UK Transport Wiki
Gatwick Express
File:Gatwick express logo.png

Franchise(s):Gatwick Express
28 April 1996 - 22 June 2008
Part of the South Central Franchise
22 June 2008 - 20 September 2009
Main Route(s):London Victoria - Gatwick Airport
Other Route(s):None
Fleet size:8 Class 460 Juniper
19 Class 442 Wessex Electric
Stations called at:7
Stations operated:0
Passenger km 2007/8:219.5 million
Route km operated:43.3
National Rail abbreviation:GX
Parent company:Govia (Go-Ahead Group/Keolis)

Template:Gatwick Express

Gatwick Express is the name given to the frequent rail shuttle service between Victoria station in London and Gatwick Airport in South East England, although the service has now been extended to encompass operations beyond Gatwick to Haywards Heath and Brighton, as well as providing units for a fast service from London Bridge to Eastbourne, which ironically is scheduled to pass non-stop through Gatwick Airport.

The service was initially introduced as a separate entity under the nationalised British Rail (which bought together several previous schemes to run dedicated services to the airport). The service was operated by the Southern Region of British Rail, albeit using branding and a livery similar to that used on the Intercity running north, east and west of London. The service was run on a "push-pull" basis using class 73 electro-diesels and dedicated stock comprising of converted BR Mk.2 coaches and EMU driving cars of class 489.

As a small, self-contained operation, the service became one of the first private train operating company franchises from 1994 as part of the privatisation process of British Rail. The new company ordered new units of class 460. Despite this, the franchise was due to be scrapped to free up capacity on the busy Brighton main line, especially during peak periods.

However, following objections by several interested parties, including the owners of Gatwick Airport itself, in June 2008 the franchise was absorbed into the larger private operator, Southern. Further new stock was bought in using redundant "Wessex Electric" units recently taken off-lease by South West Trains, which also enabled Southern to increase the service to incorporate the services south of Gatwick and the use of units on their services to Eastbourne. It was recently stated that the class 460s would be removed from the franchise by Dec 2010 and used elsewhere to increase capacity.


The main service runs the 27 mile distance from London Victoria to Gatwick every 15 minutes. The average non-stop journey time is 30 minutes. The firm operates eight Class 460 trains on dedicated services to the airport. Gatwick Express, unlike Heathrow Express, is part of the National Rail network.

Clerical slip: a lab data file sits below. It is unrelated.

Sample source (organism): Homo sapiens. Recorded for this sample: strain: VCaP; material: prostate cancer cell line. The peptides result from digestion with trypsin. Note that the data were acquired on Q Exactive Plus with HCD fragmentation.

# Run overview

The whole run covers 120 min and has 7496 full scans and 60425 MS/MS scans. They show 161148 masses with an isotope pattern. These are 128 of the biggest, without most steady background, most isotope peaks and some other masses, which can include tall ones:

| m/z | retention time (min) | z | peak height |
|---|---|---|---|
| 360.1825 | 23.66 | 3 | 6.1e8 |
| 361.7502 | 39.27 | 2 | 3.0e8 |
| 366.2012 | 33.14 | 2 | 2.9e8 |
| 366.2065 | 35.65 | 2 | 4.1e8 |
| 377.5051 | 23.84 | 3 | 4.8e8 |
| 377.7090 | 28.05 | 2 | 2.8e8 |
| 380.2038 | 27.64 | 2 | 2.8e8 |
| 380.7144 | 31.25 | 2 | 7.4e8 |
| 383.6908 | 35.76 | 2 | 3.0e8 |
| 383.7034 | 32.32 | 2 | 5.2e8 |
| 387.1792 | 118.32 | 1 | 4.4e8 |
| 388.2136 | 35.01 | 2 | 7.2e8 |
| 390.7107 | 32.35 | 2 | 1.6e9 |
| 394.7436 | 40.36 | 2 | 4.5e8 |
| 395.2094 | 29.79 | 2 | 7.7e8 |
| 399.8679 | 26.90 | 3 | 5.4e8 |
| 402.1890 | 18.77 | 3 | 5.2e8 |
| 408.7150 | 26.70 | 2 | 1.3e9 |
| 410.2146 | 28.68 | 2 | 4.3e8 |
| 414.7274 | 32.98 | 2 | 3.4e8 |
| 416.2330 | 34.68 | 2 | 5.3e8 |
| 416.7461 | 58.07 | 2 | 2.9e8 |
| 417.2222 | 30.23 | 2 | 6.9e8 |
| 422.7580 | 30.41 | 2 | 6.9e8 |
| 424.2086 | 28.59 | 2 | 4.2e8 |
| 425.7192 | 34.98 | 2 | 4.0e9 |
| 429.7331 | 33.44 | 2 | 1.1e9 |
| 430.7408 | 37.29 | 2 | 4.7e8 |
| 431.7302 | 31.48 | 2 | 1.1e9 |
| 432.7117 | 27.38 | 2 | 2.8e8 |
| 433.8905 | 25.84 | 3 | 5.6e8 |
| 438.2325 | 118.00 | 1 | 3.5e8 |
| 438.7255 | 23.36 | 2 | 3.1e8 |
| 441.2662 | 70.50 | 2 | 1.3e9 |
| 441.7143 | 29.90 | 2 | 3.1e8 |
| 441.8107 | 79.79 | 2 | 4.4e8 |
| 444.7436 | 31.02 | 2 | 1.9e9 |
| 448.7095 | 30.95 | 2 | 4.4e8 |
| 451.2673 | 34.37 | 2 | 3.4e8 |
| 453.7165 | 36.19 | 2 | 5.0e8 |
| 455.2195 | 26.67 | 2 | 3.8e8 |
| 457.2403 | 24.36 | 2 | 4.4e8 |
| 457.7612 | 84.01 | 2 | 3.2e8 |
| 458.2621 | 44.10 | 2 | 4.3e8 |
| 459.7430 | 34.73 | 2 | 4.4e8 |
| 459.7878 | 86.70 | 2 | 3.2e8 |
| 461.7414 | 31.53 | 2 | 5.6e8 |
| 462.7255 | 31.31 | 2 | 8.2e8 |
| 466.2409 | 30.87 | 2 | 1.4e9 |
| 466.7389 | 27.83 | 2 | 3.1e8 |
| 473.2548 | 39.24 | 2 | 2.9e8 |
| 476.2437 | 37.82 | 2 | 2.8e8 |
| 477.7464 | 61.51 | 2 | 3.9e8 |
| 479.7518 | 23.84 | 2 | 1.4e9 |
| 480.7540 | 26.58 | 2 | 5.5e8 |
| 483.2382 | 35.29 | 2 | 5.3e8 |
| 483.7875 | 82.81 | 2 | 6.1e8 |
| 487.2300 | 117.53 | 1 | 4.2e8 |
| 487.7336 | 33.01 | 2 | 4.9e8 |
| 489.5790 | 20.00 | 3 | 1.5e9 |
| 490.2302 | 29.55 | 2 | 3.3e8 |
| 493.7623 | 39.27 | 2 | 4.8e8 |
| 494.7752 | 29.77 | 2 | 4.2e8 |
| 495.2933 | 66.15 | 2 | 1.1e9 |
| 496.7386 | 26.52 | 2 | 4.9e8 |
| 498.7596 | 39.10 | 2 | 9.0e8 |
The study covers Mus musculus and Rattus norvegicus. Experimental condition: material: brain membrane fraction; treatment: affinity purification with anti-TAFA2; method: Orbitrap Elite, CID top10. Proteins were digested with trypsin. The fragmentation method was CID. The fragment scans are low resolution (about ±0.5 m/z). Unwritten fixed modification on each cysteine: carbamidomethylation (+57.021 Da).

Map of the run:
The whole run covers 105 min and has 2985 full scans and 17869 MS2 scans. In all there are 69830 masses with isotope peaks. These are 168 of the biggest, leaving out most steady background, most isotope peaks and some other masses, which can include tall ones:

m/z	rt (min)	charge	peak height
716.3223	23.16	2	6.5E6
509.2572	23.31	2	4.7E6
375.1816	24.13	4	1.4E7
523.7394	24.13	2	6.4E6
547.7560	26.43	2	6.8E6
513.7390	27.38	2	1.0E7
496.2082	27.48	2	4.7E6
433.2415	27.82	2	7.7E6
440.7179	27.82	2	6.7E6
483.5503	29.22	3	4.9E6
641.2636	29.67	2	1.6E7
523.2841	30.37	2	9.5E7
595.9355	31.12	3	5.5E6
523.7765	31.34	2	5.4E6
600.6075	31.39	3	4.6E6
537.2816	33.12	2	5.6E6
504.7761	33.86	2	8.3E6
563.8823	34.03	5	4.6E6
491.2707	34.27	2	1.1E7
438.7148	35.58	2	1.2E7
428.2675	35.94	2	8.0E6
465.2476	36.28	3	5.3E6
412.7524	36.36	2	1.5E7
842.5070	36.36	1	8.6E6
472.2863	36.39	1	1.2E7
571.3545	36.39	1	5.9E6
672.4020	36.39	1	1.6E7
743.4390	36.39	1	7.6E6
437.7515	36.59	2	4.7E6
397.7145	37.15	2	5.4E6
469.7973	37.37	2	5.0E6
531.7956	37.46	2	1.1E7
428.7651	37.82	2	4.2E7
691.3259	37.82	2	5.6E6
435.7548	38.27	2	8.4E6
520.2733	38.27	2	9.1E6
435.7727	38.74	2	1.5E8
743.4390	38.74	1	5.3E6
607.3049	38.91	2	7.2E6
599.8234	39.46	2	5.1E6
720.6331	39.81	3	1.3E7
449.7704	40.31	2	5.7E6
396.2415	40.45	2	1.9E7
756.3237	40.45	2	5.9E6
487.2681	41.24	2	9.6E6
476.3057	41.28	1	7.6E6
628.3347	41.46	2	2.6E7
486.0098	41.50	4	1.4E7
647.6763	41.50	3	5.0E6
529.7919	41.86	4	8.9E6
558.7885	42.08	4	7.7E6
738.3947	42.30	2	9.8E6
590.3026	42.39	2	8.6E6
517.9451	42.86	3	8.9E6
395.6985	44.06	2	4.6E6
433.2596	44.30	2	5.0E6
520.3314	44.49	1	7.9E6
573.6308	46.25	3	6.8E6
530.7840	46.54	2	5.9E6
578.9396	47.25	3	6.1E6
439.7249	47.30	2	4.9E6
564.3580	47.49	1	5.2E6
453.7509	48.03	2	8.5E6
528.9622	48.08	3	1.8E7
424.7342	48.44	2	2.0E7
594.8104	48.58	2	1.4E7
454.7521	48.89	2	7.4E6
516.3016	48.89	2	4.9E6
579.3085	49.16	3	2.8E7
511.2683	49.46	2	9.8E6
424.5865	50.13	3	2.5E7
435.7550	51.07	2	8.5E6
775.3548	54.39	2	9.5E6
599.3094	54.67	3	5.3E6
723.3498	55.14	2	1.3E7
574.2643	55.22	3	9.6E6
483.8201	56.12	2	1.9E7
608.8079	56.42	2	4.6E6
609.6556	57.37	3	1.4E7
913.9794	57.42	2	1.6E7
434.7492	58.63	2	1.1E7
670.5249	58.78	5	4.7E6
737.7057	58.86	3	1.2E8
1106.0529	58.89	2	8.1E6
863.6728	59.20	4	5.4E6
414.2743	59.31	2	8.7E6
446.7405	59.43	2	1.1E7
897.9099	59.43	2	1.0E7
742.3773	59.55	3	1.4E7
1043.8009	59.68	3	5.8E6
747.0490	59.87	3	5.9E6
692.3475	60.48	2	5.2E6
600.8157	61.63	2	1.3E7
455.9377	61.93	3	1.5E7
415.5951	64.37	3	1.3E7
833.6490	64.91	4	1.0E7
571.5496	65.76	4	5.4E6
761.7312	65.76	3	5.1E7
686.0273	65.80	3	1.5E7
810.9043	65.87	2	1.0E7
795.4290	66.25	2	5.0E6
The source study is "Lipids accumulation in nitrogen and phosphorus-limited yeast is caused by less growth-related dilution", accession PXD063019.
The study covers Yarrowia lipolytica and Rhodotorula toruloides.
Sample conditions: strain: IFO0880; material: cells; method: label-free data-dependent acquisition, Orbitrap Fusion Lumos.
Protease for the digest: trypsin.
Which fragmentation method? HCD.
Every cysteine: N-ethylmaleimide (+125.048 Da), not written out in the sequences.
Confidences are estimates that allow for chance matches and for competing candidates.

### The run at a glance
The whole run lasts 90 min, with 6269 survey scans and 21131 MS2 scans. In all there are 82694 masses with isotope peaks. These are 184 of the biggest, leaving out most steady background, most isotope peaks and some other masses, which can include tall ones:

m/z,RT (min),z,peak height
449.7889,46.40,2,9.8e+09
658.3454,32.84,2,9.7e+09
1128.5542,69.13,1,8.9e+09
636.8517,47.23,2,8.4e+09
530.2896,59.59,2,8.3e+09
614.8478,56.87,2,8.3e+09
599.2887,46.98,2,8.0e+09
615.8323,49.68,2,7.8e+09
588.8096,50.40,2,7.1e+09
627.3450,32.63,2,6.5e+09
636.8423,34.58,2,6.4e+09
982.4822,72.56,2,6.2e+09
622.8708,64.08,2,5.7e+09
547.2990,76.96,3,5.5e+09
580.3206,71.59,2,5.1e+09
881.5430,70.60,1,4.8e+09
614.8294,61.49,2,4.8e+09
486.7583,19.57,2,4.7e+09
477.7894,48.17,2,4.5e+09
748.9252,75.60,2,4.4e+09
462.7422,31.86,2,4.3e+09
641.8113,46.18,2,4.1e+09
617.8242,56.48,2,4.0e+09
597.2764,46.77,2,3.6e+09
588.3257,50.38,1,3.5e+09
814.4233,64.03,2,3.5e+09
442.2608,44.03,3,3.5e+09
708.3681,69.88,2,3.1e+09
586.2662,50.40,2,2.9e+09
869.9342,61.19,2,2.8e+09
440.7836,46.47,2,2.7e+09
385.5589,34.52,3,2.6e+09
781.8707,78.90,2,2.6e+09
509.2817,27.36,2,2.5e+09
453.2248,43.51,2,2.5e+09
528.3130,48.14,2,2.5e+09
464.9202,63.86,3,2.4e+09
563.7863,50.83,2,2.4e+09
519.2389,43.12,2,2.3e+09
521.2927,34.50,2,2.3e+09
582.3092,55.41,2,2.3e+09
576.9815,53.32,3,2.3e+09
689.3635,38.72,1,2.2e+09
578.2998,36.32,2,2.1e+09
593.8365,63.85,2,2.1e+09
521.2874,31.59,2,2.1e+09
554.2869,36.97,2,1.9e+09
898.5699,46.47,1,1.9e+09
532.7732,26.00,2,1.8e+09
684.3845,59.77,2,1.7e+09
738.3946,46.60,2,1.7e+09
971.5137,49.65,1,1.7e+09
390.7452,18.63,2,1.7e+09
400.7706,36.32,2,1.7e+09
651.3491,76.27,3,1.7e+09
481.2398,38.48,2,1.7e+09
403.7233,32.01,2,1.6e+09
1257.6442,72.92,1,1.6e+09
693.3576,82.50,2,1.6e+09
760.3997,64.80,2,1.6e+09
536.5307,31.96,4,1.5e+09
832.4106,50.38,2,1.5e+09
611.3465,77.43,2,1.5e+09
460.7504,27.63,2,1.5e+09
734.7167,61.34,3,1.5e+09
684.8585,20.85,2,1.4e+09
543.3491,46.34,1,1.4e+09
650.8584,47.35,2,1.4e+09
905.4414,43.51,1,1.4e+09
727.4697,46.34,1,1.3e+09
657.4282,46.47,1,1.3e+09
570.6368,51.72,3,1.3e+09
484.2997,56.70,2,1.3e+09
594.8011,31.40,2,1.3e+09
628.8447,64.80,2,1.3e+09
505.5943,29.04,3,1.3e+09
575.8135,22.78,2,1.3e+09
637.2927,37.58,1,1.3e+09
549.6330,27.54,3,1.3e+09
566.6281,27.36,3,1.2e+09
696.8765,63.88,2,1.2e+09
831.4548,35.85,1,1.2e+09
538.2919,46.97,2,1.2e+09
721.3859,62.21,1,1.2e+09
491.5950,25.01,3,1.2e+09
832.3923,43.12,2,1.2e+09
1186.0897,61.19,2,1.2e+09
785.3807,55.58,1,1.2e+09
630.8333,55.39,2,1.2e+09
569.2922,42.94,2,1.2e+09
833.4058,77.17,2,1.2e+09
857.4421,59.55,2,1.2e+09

An Express Class (standard class) single ticket costs £16.90 as of March 2009. This price is higher than those of the Southern and First Capital Connect stopping services, which are £10.90 and £8.90 respectively and are just as frequent.[1] This is supposed to reflect the non-stop service that the Gatwick Express offers, despite Southern (local) services taking only 1 to 8 minutes longer from Victoria to Gatwick. Passengers cannot travel on Gatwick Express using the Network Railcard discount.

Historical fares:

  • January 2007 - £14.90
  • July 2007 - £15.90
  • January 2008 - £16.90
  • July 2008 - £17.90
  • March 2009 - £16.90


The origins of the Gatwick Express service come from the initial opening of Gatwick Airport station in June 1958. Initially the service was provided entirely by London to Brighton stopping services, but more trains began to call with the introduction of the summer timetable in June 1958. One of the key elements of this was the extension of Three Bridges to Bognor Regis stopping services to start and terminate at London Victoria. These trains would run through a reversible platform at Gatwick station where a portion would detach and wait in the platform for passengers until the next up train from Bognor Regis was attached and the train would depart for Victoria. For this service, British Railways utilised a small batch of seven 2HAL units in order to work with the trains used on the Bognor services, these being used owing to their larger luggage space.

This situation lasted until the early 1970s, when the increase in use of the airport and luggage was rendering the old system obsolete. British Rail therefore decided to adapt a number of 4VEP units with increased luggage capacity (at the expense of fewer second class seats) and were redesignated as 4VEG. The service, however, remained much the same, with the units attaching and detaching from Bognor-bound services running via. Redhill. This led to somewhat extended journey times which meant the service lacked any real purpose, as the faster services began calling at Gatwick Airport from the early 1970s, and made the option of travelling to Gatwick from London on the service lack appeal to those who knew better.

In 1975, the British Airports Authority airport director, John Mulkern, the chairman of British Caledonian Airways, Adam Thomson, and the regional manager of British Rail's Southern Region, Bob Reid (latterly Sir Bob Reid), formed the Gatwick Liaison Group to discuss matters of mutual interest. As a subsidiary of this, the Gatwick Promotion Group, under the chairmanship of the airport public relations manager David Hurst, was formed to market the airport. One of the first successes of the group was to persuade the board of British Rail to redevelop Gatwick station by building a raft over the platforms and this was opened by the BR chairman, Sir Peter Parker, in 1980. It was a long term aim of the group to have a non-stop service between the airport and central London in order to counter the perceived distance from the capital both to the UK market and more especially to the potential passengers at the overseas destinations.